The fact is that WWI was consider a just and necessary war by lots of otherwise peaceful citizens. Volunteering was rife at the outbreak of war, and young men of almost every nation involved in the conflict join the rank and file with enthusiasm and, I daresay, in many cases with joy. Come to that, war was the epitome of manhood, courage, heroism, sacrifice, patriotism…(Most of us think otherwise these days, but now is now, and then was then). And with the joy of joining their fellow countrymen and engage the enemies in combat (and obviously defeat them; no one joins a fight to lose it) came the songs. After all singing is an obvious expression of joy (also of sorrow, but we are still at the outbreak of war, sorrow will come later, with pain and grief, and different songs) and those happy fellows who were to evict the “Hun” from Belgium, or to recover the lost Fatherland or whatever their sacred mission it was, had the need to express their feelings about King, Country, themselves and the enemy.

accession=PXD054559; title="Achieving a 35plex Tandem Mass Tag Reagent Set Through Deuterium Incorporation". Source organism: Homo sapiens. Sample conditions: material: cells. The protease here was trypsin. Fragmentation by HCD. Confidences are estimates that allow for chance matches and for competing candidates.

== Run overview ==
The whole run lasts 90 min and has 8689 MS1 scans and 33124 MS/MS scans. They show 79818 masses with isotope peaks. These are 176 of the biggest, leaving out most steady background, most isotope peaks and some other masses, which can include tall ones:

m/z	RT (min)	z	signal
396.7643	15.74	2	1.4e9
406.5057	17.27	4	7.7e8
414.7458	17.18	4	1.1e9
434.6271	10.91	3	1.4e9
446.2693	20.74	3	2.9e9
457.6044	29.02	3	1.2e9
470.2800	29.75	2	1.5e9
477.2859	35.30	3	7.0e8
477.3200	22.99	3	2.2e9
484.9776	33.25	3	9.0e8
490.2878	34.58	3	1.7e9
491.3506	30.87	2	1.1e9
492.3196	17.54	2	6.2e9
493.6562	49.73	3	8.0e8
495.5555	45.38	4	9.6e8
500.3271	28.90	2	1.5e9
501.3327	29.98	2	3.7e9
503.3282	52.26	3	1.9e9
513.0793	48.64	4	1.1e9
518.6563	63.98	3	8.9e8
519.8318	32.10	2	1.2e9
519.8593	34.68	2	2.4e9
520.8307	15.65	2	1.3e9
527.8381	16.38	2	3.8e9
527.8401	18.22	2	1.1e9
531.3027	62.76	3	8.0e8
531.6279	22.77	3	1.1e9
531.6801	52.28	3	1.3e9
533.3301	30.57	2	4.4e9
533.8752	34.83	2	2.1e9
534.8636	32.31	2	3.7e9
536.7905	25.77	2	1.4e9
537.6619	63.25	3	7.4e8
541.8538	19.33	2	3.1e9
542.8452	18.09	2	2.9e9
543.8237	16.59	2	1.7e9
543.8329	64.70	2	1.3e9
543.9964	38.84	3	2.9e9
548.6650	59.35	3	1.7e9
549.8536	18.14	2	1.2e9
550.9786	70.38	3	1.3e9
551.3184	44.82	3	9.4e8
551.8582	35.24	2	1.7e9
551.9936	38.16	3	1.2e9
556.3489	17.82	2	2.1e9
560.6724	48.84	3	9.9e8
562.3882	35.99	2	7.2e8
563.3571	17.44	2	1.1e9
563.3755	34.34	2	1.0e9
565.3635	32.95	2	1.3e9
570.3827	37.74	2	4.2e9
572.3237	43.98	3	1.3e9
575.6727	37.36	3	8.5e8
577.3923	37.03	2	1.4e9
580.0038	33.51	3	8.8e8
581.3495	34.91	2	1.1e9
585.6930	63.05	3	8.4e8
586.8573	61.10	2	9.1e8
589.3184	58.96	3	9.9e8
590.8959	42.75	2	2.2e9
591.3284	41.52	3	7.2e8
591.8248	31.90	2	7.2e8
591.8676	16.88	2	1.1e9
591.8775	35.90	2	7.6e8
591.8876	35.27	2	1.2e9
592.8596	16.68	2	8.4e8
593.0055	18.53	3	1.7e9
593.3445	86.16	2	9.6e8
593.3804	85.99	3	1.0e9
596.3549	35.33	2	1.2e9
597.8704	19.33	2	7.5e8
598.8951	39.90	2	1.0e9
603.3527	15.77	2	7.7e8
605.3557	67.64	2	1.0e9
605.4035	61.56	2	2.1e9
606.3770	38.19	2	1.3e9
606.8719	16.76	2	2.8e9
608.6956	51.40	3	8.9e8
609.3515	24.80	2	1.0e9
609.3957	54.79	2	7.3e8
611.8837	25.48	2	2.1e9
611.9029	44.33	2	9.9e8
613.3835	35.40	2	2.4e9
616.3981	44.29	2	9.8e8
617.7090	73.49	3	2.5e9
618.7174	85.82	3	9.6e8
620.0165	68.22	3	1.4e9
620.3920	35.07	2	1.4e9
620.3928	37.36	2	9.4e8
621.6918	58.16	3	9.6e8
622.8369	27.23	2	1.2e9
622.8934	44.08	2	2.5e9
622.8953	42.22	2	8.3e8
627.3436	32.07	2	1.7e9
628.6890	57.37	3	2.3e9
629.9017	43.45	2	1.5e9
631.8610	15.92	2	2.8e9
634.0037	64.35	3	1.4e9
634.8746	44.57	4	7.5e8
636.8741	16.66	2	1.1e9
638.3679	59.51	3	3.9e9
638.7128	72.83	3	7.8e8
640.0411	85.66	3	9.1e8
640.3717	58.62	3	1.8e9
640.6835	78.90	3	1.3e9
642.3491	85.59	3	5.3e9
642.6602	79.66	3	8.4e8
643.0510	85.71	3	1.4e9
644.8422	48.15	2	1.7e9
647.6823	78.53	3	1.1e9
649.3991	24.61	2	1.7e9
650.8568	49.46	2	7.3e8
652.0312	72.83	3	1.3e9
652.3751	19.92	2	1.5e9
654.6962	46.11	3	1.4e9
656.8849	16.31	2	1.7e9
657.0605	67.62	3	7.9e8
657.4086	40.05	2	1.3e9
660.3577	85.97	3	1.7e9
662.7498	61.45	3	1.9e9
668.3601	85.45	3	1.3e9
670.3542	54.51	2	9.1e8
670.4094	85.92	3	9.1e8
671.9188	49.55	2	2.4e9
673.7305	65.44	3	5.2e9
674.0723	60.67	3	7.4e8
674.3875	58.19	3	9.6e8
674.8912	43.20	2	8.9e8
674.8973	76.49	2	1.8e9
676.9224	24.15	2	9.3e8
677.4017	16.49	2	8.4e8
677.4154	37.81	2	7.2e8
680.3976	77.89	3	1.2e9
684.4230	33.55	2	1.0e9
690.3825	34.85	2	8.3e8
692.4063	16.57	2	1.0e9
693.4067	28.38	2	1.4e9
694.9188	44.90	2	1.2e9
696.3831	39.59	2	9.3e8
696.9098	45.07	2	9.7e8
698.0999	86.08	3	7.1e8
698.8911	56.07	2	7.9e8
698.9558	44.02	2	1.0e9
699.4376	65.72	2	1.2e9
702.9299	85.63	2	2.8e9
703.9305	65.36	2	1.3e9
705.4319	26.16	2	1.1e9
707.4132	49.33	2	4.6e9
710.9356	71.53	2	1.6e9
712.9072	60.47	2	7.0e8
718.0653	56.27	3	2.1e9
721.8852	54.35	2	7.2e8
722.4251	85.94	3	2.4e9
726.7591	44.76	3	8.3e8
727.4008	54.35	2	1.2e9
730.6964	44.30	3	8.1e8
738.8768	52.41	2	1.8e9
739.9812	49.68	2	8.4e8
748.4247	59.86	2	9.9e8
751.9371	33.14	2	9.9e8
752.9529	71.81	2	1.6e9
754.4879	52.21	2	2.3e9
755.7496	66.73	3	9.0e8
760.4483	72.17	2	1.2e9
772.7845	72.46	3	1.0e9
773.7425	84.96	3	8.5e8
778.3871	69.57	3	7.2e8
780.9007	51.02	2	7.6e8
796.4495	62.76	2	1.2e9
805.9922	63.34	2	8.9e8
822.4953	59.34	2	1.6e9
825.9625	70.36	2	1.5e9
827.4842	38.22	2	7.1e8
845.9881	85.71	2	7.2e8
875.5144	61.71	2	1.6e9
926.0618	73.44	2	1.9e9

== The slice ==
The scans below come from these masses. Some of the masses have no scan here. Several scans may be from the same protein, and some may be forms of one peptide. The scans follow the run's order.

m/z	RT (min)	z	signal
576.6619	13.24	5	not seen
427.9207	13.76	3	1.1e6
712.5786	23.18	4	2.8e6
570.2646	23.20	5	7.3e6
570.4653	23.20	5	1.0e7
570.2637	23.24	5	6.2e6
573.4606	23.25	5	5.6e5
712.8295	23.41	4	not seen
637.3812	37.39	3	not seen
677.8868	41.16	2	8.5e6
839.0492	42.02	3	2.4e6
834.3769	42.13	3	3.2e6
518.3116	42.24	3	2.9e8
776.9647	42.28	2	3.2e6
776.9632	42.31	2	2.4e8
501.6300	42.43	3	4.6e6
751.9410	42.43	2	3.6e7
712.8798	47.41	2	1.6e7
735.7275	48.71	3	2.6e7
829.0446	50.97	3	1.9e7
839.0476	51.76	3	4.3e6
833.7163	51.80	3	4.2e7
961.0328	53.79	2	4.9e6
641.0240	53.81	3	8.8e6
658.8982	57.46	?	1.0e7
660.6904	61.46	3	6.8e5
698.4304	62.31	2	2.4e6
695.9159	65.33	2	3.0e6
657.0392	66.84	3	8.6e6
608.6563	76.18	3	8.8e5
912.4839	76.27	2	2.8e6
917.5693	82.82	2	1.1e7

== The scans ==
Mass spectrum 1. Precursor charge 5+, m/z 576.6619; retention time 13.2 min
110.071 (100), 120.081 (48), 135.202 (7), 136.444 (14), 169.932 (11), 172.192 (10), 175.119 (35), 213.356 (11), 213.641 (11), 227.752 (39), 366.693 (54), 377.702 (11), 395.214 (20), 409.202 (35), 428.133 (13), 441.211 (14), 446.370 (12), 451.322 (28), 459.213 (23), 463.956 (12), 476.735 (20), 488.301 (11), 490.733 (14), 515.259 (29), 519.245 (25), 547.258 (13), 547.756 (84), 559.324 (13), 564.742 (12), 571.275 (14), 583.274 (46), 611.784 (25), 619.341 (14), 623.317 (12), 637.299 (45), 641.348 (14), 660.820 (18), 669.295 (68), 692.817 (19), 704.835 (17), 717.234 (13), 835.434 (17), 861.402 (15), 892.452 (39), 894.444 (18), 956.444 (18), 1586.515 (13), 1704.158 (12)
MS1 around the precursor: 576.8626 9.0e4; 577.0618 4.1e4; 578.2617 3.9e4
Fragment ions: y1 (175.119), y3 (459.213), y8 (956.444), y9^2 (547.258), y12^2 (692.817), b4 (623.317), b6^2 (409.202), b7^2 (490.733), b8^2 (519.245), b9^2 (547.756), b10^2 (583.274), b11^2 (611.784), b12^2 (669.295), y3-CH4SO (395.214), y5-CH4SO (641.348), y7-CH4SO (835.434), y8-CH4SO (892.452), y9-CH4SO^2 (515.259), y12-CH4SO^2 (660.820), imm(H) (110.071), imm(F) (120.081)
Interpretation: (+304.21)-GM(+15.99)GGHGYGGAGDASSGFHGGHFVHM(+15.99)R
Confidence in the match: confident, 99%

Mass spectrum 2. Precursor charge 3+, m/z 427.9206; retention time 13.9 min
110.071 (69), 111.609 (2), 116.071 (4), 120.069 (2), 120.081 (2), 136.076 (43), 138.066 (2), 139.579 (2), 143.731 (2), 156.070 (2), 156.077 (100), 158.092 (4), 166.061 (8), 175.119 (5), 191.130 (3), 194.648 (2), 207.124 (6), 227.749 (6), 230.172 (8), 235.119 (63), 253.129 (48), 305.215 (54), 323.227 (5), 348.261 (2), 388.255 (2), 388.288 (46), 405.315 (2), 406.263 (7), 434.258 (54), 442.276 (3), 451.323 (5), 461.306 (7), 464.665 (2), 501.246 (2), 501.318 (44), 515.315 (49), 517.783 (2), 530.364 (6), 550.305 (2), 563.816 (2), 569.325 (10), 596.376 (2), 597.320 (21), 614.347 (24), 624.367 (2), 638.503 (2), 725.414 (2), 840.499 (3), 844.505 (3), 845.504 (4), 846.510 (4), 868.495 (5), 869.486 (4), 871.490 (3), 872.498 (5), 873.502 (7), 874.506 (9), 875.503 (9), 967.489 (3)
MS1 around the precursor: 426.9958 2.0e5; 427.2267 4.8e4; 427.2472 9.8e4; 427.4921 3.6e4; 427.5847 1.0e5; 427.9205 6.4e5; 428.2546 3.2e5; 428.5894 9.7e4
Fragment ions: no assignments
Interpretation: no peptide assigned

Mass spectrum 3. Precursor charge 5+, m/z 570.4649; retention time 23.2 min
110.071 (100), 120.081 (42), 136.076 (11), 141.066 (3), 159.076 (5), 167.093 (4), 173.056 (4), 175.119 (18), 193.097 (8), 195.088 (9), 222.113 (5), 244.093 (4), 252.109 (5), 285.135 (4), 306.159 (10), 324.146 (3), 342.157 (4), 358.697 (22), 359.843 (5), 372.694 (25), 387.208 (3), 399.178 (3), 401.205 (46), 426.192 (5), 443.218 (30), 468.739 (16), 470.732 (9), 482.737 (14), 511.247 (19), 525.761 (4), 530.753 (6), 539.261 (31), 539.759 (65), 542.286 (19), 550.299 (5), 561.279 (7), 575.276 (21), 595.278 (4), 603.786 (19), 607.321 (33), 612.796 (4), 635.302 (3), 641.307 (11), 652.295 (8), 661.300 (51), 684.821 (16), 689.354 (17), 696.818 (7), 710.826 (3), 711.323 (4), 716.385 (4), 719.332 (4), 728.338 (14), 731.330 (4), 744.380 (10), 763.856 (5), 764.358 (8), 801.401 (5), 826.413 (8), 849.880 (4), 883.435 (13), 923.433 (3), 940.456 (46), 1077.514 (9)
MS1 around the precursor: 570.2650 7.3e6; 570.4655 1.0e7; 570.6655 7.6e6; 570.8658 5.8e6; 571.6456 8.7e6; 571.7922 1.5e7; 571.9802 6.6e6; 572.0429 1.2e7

“It’s a long way to Tipperary” was one of the favourites within the BEF, as was “Keep the homes fires burning”. For the Germans it was “Die Wacht am Rhein” and for the French “Sambre et Meuse”. The Americans were still far away, but they will have their own song in “Over there”. But there are some subtle differences between what each ones were singing, reflections on the different approaches to war in each country.
For instance, both the French and German songs are military marches, while the English were popular tunes, more related with home than with the front. And the American was an engaging tune suitable for attracting recruits to a not really well-known conflict. “Over there” was also made for the occasion, and “It’s a long way…” was quite new at the time, been written in 1912. But the continental songs were older, both dating from the 19th. And both are far more warlike than their companions here.